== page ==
September 26, 2014 - Portikus - Lucy Raven
September 26, 2014

Lucy Raven

Lucy Raven, Curtains (still), 2014. Film. Courtesy of the artist and Portikus.

Lucy Raven

September 27–November 23, 2014

Opening: September 26, 8pm
Illustrated lecture Motion Capture: September 29, 7:30pm

Alte Brücke 2 / Maininsel
60594 Frankfurt am Main

Portikus is pleased to present Curtains, American artist Lucy Raven’s first institutional solo exhibition in Europe. Raven’s practice encompasses a wide variety of media, including animated films, sculptural installations, performative lectures, curatorial projects, art criticism, and interventions into live television. Connecting all of these disparate strands is the artist’s continuing exploration into the effects of technology on the world. Raven is interested in the connections between labor and image production, in the ways images might convey industry and how they operate within larger workforces—often unbeknownst to the viewer. 

By scrutinizing how the illusion of spatial depth is created between the poles of the still image and 3D animation, Lucy Raven addresses a central question of filmmaking in the 21st century. Since the demise of analogue film, increasingly immaterial processes of visual production dominate Hollywood’s industrial manufacture of animated settings. Actors play their parts in green screens; postproduction studios subsequently transplant them into programmed environments without any basis in reality. Lucy Raven’s recent research on the conversion of 2D cinematic images to 3D takes a long view on the film industry’s integration of live-action footage and animation techniques. Hollywood and its collaborators have long filled in gaps in realism in one medium with the help of the other. The practice is so ubiquitous that digital media theorists like Lev Manovich wondered whether 21st-century live-action cinema should actually be considered a sub-genre of animation, or even of painting.

For Curtains, a film especially produced for the exhibition, Lucy Raven transforms Portikus into a movie theater. The anaglyph film makes reference to the original 3D technology of stereoscopic images, a photographic technique used as early as the 1850s. It endows pictures with an illusion of spatial depth by presenting two views shot from two slightly different vantage points; the viewer sees them converging into a single image that appears to possess depth. Unlike in stereoscopy, however, the two freeze frames in each scene of Curtains converge from the margins toward the center only to move apart again. The film can be looked at with or without the assistance of 3D glasses, and shows postproduction designers working on converting current movies into digital 3D experiences by rendering a computer-generated second perspective on the set shot for the original. This technique proceeds frame by frame, and given the 24 frames-per-second standard of the movies, it is time-consuming and involves a large amount of labor; the job is often outsourced to places far away from Hollywood in Asia, but also in cities like London and Vancouver, where governments offer tax incentives to the film industry. With her stills gradually shifting into each other until they coincide, the artist compels a deceleration of the movies, a return to the isolated frame. The modern workers are poised, motionless, in an office space stuffed with flat screens used in the digital creation of imaginary bodies in illusory spaces. Their immobility contrasts oddly with their task—after all, they work for the “moving pictures.”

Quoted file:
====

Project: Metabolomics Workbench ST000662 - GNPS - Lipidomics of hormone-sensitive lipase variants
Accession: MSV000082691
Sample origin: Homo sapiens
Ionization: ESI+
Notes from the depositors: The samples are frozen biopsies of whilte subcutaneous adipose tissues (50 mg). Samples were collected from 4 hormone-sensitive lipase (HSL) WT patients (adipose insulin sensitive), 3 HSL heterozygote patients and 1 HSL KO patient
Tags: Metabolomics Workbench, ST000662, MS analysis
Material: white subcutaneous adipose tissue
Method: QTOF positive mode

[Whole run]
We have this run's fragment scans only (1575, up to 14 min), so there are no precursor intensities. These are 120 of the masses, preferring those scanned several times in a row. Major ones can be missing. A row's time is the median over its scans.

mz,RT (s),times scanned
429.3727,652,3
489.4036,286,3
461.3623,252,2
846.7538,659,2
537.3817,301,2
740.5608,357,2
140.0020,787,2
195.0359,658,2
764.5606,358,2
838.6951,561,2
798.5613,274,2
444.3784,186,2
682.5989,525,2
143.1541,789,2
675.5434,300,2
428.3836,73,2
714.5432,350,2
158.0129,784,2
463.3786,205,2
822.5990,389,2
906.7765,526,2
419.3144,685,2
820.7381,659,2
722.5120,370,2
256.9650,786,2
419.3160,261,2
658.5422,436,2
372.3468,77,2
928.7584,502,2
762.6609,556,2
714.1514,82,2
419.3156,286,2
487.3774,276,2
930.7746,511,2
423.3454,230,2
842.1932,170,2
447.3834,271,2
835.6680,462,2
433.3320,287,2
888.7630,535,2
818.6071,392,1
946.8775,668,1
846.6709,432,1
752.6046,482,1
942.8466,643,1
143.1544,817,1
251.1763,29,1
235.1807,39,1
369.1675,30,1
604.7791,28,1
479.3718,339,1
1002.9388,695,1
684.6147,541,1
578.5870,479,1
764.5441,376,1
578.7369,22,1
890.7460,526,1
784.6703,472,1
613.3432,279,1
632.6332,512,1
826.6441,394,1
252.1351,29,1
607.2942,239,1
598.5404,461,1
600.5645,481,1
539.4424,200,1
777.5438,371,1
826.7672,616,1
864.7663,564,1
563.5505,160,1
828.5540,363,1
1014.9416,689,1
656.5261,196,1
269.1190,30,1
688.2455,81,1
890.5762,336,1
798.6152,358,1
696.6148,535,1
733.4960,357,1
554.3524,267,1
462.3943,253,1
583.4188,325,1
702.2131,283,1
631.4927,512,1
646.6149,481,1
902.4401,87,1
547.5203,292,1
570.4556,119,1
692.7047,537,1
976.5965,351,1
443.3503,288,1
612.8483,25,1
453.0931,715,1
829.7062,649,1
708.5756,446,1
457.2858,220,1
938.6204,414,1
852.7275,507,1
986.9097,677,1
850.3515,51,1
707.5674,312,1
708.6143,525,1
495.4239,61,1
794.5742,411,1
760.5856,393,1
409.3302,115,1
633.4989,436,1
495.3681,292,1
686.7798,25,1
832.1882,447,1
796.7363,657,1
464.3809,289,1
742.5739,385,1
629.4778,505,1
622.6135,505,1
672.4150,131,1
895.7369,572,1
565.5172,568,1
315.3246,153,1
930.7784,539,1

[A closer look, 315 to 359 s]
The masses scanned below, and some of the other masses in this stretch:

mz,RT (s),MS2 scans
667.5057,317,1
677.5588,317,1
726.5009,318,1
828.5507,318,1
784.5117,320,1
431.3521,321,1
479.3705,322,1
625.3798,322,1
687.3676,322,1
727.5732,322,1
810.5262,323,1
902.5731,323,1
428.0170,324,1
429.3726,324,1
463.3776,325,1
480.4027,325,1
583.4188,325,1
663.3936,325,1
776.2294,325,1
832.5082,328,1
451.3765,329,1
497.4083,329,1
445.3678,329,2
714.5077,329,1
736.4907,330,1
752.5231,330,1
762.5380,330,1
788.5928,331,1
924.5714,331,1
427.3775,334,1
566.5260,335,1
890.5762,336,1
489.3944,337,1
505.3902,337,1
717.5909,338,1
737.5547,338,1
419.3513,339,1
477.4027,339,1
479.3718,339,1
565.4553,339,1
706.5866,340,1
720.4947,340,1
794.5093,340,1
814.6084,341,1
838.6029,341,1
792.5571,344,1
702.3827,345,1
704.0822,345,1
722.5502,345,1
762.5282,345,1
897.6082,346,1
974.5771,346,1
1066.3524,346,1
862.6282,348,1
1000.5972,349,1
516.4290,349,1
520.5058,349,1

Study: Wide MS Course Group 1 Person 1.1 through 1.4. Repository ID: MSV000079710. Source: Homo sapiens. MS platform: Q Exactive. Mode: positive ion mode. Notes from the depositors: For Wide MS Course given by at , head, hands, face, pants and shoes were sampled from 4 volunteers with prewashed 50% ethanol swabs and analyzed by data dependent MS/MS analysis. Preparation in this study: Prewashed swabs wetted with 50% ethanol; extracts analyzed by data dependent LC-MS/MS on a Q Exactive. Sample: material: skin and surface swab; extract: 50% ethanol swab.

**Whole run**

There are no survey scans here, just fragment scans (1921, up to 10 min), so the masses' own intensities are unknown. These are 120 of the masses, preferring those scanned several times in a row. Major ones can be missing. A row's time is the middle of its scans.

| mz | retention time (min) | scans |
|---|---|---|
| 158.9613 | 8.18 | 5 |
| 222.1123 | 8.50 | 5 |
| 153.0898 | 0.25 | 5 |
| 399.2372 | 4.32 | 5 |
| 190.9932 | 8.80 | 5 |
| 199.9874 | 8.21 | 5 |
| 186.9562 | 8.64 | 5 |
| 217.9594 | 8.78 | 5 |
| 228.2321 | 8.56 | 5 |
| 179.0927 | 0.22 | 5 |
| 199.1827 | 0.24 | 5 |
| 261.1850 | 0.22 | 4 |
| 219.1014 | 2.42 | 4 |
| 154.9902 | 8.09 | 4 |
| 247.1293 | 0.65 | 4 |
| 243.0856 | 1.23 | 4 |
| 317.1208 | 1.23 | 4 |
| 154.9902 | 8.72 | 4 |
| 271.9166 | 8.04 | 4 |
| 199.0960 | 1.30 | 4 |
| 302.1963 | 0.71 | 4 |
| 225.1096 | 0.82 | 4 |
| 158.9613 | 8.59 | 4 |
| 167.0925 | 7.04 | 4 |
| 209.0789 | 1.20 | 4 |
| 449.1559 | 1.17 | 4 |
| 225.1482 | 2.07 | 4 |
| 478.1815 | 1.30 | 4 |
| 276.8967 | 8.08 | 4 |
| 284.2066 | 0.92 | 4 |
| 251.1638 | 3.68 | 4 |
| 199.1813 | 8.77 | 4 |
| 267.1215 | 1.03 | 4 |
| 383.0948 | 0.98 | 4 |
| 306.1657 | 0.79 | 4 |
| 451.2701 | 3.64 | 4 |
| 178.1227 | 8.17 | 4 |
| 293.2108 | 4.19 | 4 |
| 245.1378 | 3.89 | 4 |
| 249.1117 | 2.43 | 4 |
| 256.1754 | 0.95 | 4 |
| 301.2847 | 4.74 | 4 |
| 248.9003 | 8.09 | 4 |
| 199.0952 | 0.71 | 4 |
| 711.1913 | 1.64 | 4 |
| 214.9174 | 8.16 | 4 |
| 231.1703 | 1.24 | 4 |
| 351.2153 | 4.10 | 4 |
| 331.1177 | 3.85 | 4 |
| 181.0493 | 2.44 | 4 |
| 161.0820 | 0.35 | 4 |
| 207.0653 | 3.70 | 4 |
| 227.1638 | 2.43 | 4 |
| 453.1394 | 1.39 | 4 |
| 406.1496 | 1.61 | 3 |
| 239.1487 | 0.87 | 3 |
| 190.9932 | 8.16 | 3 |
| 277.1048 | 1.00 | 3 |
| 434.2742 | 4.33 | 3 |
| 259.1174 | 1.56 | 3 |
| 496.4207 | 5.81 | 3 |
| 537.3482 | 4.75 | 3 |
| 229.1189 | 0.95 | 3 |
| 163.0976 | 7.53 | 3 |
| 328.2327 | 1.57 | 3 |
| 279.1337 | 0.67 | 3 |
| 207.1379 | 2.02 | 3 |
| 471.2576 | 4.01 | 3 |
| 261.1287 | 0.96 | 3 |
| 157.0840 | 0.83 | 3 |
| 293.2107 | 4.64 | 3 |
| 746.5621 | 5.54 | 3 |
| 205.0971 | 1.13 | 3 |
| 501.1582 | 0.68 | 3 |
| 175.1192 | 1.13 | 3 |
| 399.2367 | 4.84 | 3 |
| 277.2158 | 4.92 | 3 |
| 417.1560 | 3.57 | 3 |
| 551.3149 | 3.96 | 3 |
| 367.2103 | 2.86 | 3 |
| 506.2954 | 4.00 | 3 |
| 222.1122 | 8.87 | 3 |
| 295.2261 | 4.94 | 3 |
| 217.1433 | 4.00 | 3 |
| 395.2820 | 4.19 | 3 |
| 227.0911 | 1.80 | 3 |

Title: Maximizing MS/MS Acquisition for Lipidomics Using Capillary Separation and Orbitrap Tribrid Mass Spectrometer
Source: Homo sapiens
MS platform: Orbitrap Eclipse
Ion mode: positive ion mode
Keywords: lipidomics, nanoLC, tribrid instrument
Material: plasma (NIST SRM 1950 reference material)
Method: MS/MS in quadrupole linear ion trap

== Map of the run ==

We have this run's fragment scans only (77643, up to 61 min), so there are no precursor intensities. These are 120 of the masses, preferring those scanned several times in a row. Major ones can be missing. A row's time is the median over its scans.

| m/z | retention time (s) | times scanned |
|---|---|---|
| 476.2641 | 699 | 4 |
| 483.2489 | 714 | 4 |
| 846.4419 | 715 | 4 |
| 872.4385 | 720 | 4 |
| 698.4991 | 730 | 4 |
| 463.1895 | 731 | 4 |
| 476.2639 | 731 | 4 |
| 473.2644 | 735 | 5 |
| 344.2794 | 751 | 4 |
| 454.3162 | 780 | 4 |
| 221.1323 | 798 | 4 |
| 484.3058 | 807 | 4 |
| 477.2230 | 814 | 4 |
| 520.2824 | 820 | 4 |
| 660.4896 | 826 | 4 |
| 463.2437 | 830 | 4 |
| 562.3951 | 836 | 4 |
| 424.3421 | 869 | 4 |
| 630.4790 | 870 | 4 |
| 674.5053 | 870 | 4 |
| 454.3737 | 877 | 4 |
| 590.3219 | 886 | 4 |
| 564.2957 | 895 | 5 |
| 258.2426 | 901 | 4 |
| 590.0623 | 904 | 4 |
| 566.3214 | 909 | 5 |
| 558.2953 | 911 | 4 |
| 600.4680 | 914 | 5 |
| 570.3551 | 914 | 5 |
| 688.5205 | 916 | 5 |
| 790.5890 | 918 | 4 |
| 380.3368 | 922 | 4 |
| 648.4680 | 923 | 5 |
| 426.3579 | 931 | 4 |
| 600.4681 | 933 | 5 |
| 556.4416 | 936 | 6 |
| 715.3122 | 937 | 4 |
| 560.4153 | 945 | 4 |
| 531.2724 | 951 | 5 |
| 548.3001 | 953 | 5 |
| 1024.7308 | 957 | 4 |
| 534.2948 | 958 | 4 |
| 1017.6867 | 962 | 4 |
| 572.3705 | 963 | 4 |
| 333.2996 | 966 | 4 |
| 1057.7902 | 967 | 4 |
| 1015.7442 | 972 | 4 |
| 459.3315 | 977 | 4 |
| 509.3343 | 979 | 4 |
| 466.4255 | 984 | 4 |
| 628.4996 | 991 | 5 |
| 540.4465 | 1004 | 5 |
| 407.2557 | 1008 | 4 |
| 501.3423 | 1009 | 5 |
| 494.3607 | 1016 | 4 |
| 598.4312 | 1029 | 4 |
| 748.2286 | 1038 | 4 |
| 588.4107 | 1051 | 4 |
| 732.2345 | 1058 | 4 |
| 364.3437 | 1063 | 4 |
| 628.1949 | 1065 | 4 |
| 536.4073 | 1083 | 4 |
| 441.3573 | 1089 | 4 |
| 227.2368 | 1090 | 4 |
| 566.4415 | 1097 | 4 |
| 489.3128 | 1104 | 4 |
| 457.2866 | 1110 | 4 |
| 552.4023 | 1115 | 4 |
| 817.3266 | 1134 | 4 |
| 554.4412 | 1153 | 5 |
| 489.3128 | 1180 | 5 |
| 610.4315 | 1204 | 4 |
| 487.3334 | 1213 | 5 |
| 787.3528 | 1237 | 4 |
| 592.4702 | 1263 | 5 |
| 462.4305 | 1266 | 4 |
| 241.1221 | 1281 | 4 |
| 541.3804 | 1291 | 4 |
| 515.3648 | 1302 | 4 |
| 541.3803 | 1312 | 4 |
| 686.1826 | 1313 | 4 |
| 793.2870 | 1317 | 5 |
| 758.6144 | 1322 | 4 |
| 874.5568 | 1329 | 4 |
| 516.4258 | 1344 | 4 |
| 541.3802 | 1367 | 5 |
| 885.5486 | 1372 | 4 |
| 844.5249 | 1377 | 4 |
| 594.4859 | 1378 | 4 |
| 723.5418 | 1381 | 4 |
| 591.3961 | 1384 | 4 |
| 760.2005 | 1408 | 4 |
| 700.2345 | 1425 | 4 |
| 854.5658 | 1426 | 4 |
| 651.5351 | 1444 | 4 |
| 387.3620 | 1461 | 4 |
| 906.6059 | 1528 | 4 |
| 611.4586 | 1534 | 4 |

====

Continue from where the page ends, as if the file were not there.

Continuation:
Just like the actor who plays his part without an actual movie set on location, the technician loses touch with the physical aspect of filmmaking: the real presence of sceneries, the materiality of the reel of 35mm film. In the new digital movie industry, the demise of the material goes hand in hand with the dissolution of the product’s ties to Hollywood: a fundamental shift that is one of the greatest challenges the cinema has faced since its inception.

Lucy Raven (b. 1977) lives and works in New York. She studied at Bard College’s Graduate School of the Arts in upstate New York and recently taught at Berkeley and at Cooper Union in New York. Wide audiences have seen her works in solo and group exhibitions at the Hammer Museum, Los Angeles; the MoMA, New York; the mumok, Vienna; and elsewhere. Upcoming activities include a solo exhibition at Yerba Buena Center for the Arts in San Francisco in November. In preparation for her exhibition at Portikus, Lucy Raven was a resident artist at the Experimental Media and Performing Arts Center EMPAC in Troy, upstate New York, where she received support during the production of her film. Her work is part of the collections of Tate Modern, MoMa New York, Guggenheim Museum, Whitney Museum, Berkeley Art Museum as well as mumok in Vienna.

During the kickoff to this year’s B3 Biennial of the Moving Image Autumn School, the artist will give an illustrated lecture on the nexus between work and image production on September 29 at 7:30pm. Doors open at 7pm.

Lucy Raven is creating an artist’s edition for Portikus. For more information, please contact info [​at​]

Curated by Philippe Pirotte


Lucy Raven at Portikus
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